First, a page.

LISTERIA, LISTERIOSIS, AND FOOD SAFETY, 2nd ed. Elliot T. Ryser and Elmer H. Marth, eds. Marcel Dekker, Inc., 270 Madison Ave., New York, NY 10016 (212-696-9000; fax 212-685-4540; Web site: ISBN: 0-8247-0235-2. 1999. 738 pp. No price given.

The release of this book couldn’t have been more timely. Listeria monocytogenes has become the focus of government, industry, and media attention after an outbreak of listeriosis from hot dogs. Of course, this book was printed before the outbreak, so one won’t find information on it here, but one will find just about everything else one wants to know about L. monocytogenes.

The utility of this revised and expanded second edition is greatly enhanced by the contributions of key researchers in the field, and it has extensive references in each chapter for those who wish to delve further on a topic. The book covers classification of the organism, its characteristics, and detection methods (convention and rapid), as well as the incidence of listeriosis in animals and humans. The chapter on foodborne listeriosis provides a compilation of outbreaks not provided in other sources of information. The chapter on subtyping is particularly useful in describing the merits and the limitations of the many different procedures.

I have a few minor complaints about the book. One relates to the information on thermal inactivation. There are about a dozen pages devoted to this topic in the chapter on the characteristics of the organism—all focused on milk. Other sections in this chapter, such as antimicrobial components of food, are broader in scope. There are other sections on thermal inactivation in the chapters on meat, poultry, and seafood, but the index (“heat resistance,” “thermal inactivation”) does not lead one to all the relevant sections. A comprehensive review of the heat resistance of L. monocytogenes in various foods would have been appreciated.

My second complaint is the lack of a section devoted to regulatory policy. Regulatory considerations are addressed in various parts of the book, with lists of recalls in several chapters and a brief discussion about tolerance levels at the end of the last chapter. However, one has to do some searching to find this information; again, the index comes up short. An appendix provides media formulations, but no information on preparation or any references.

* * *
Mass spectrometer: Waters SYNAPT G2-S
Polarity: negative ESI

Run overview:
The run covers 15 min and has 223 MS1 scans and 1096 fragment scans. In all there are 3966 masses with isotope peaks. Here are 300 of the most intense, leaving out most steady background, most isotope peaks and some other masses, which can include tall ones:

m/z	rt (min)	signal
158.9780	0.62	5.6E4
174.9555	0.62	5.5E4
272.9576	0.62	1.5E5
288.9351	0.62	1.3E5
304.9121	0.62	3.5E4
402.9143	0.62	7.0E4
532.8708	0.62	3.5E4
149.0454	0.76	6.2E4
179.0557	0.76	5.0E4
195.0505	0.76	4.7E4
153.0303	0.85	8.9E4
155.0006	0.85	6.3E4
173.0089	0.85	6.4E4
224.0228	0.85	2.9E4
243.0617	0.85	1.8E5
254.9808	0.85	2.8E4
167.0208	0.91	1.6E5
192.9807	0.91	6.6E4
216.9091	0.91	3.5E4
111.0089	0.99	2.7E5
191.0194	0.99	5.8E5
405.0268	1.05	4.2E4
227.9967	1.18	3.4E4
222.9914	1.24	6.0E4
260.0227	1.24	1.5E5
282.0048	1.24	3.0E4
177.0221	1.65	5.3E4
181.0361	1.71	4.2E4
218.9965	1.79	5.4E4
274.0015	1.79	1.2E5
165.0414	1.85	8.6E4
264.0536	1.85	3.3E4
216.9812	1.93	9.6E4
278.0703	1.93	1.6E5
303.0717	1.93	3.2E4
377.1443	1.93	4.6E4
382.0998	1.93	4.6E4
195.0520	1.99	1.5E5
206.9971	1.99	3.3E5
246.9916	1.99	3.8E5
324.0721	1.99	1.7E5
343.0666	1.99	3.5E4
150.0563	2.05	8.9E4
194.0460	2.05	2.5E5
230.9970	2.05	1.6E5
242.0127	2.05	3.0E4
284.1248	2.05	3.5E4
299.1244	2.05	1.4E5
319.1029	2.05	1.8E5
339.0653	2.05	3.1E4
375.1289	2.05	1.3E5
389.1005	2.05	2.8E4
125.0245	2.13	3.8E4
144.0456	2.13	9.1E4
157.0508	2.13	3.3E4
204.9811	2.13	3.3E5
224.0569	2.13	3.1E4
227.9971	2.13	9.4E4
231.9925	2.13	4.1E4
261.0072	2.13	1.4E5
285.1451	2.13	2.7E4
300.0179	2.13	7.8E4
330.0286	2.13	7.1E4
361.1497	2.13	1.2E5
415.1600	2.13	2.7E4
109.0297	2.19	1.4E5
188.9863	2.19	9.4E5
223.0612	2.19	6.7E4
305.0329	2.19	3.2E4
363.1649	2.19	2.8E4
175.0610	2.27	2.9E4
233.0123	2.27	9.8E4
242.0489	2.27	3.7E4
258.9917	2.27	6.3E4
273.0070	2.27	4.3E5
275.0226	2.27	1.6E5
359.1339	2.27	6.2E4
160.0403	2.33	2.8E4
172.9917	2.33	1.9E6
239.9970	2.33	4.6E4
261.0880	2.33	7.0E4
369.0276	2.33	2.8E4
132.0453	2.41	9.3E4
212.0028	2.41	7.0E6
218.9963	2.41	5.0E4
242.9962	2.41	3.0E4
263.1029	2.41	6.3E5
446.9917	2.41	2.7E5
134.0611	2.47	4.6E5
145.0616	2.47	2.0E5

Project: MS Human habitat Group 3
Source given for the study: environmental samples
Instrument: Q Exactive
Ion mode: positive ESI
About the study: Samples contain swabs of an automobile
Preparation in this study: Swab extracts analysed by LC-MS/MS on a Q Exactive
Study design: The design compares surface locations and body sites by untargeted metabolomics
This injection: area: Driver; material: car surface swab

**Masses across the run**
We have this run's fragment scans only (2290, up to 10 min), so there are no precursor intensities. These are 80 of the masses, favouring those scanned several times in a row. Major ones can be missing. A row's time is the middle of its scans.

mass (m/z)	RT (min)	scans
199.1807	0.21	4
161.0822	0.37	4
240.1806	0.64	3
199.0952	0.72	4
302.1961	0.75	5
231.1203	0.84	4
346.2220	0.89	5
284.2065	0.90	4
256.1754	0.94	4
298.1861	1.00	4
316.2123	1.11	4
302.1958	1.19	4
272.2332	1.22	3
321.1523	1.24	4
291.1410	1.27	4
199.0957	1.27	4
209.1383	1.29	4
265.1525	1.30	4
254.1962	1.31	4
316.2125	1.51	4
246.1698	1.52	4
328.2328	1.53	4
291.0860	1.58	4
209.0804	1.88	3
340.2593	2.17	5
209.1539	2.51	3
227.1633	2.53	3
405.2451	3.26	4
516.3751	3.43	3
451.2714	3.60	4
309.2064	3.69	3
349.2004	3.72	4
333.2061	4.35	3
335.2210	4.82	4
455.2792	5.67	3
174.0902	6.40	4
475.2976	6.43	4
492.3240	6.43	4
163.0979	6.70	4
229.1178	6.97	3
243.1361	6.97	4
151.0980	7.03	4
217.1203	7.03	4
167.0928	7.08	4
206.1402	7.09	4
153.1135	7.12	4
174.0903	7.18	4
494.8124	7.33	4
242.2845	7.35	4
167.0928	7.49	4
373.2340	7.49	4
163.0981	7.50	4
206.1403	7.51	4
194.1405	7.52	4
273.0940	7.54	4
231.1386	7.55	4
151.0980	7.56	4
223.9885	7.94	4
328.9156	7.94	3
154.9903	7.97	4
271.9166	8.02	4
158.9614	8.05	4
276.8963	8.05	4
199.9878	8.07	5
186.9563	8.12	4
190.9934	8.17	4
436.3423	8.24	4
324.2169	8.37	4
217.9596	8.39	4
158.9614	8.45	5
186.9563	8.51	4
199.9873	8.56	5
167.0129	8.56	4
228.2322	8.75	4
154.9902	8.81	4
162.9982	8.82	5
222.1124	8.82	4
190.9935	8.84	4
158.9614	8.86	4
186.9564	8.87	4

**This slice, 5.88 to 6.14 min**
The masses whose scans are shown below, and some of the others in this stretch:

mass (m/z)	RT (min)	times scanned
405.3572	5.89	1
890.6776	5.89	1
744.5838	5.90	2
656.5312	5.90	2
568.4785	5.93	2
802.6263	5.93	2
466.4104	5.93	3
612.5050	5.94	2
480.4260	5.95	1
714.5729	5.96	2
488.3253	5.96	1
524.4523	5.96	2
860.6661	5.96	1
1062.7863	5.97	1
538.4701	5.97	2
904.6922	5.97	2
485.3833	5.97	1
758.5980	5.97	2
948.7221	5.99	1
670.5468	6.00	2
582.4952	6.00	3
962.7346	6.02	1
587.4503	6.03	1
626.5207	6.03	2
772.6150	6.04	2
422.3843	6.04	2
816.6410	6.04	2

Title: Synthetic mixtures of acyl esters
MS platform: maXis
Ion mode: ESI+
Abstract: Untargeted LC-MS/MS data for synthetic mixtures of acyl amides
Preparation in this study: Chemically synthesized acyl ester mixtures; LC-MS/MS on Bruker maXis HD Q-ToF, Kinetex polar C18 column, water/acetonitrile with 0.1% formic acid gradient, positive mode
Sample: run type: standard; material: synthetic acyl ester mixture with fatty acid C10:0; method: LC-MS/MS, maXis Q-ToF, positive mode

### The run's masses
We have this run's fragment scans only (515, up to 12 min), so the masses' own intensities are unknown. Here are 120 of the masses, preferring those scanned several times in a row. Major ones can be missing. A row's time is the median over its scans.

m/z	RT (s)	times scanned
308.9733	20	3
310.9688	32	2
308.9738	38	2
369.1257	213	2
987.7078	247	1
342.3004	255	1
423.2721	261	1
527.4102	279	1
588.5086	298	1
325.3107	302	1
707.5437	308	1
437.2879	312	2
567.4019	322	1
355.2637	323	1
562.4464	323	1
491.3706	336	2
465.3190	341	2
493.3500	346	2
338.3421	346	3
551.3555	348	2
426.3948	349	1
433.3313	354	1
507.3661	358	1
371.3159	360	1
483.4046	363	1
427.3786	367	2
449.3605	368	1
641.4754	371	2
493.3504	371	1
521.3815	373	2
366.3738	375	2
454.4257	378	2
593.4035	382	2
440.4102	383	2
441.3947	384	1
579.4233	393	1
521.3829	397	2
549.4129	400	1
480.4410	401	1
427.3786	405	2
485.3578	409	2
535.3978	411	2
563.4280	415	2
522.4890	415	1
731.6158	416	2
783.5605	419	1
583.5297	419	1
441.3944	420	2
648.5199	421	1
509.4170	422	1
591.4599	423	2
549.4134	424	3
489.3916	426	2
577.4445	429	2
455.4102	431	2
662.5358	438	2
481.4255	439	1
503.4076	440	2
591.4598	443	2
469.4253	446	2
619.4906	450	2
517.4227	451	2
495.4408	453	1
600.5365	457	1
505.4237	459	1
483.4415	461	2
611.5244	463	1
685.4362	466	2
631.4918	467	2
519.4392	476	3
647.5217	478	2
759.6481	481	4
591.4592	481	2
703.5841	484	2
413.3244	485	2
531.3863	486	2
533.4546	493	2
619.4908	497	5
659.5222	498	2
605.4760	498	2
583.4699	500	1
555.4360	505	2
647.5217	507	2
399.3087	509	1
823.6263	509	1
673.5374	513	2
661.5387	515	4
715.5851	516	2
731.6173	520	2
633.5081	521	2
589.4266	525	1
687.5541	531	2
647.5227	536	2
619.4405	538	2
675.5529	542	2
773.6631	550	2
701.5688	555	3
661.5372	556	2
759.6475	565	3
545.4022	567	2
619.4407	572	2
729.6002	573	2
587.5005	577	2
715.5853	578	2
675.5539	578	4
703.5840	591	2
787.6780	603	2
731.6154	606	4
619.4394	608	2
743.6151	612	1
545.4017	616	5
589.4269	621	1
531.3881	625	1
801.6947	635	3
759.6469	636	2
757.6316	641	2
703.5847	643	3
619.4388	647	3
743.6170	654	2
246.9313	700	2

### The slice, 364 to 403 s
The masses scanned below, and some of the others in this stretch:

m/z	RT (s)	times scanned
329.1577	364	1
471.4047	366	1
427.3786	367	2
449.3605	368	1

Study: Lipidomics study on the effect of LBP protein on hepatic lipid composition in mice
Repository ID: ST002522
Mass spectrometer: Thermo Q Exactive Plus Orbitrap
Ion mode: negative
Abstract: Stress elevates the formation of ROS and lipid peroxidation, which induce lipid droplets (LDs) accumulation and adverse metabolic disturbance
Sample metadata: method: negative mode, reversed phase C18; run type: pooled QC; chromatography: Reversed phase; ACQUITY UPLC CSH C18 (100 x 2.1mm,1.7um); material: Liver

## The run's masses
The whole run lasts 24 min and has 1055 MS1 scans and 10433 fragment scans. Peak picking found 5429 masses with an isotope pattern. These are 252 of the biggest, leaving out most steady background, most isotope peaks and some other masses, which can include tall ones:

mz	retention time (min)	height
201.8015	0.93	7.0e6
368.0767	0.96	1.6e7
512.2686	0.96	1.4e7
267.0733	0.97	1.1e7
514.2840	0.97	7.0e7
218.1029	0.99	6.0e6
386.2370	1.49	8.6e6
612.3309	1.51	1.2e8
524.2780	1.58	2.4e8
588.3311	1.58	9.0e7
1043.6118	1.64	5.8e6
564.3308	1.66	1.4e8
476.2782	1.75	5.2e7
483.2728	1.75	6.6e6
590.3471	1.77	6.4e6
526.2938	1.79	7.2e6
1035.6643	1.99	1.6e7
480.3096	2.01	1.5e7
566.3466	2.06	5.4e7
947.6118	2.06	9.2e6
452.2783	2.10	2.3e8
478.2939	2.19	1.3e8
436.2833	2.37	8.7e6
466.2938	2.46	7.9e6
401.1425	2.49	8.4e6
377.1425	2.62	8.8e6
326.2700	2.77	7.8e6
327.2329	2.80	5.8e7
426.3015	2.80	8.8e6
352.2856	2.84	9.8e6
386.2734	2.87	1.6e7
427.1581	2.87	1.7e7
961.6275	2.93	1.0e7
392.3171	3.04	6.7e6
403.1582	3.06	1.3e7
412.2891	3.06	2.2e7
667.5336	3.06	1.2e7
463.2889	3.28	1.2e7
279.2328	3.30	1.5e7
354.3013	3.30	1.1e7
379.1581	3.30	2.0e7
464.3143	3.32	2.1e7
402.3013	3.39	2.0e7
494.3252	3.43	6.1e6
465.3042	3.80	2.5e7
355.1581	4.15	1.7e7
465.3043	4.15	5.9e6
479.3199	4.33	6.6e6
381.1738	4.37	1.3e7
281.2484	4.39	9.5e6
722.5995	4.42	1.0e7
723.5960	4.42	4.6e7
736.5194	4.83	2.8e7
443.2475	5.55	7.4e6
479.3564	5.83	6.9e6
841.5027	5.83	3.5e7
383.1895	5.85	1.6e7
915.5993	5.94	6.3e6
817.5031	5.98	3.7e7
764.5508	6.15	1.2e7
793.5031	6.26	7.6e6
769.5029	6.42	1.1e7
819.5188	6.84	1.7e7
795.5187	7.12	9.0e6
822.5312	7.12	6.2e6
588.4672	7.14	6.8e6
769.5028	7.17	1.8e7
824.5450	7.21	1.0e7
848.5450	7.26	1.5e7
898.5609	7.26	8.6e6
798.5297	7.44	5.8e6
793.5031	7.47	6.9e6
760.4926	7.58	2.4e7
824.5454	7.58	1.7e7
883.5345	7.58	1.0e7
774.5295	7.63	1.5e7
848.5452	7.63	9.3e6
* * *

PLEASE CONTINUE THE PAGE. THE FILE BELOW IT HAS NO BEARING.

In spite of these drawbacks, I find this book to be the most comprehensive review of L. monocytogenes available, and an excellent reference for anyone in the field of food safety.

Virginia N. Scott, Senior Director, Food Safety Programs, National Food Processors Association, Washington, D.C.

HANDBOOK OF FOOD PRESERVATION. M. Shafiur Rahman, ed. Marcel Dekker, Inc., 270 Madison Ave., New York, N.Y. 10016 (212-685-4540; Web site: ISBN: 0-8247-209-3. 1999. 809 pp. No price given.

The dictionary defines a handbook as “a concise manual or reference book providing specific information or instruction about a subject or place.” According to that definition, this is certainly not a handbook. Rather, this is an academic treatise on a range of subjects and is therefore unbalanced. There is simply not enough applications-oriented material in many chapters for it to be a useful handbook. 

This does not apply to all chapters, however—the chapters on high-pressure processing and antioxidants are quite good. As an example of the lack of understanding of industry practice, during the discussion of modified-atmosphere packaging, the implication is that Clostridium botulinum is a problem in vegetables, when realistically it is not. The book might be a useful source for researchers looking for references, but I cannot envision it as a really useful reference for the practicing food scientist.

The text does not quite flow, either. There are chapters that could have been combined, and others that could have been eliminated. For example, the water activity and drying chapters could have been combined, or at least placed next to one another. There are also processing methods that are glossed over (e.g., frying) or ignored (extraction and pressing of edible oils).

The two-volume ICMSF series is a much better reference text. All in all, I believe that the editor could have done a better job when it came to assembling this “handbook.”

Richard F. Stier, IFT Fellow, Abt Associates, Cairo, Egypt  

Correction: It has come to our attention that the ordering phone number for Aspen Publishers, Inc. was transposed in the April issue of Food Technology. The correct number is 800-638-8437. The editors regret the error.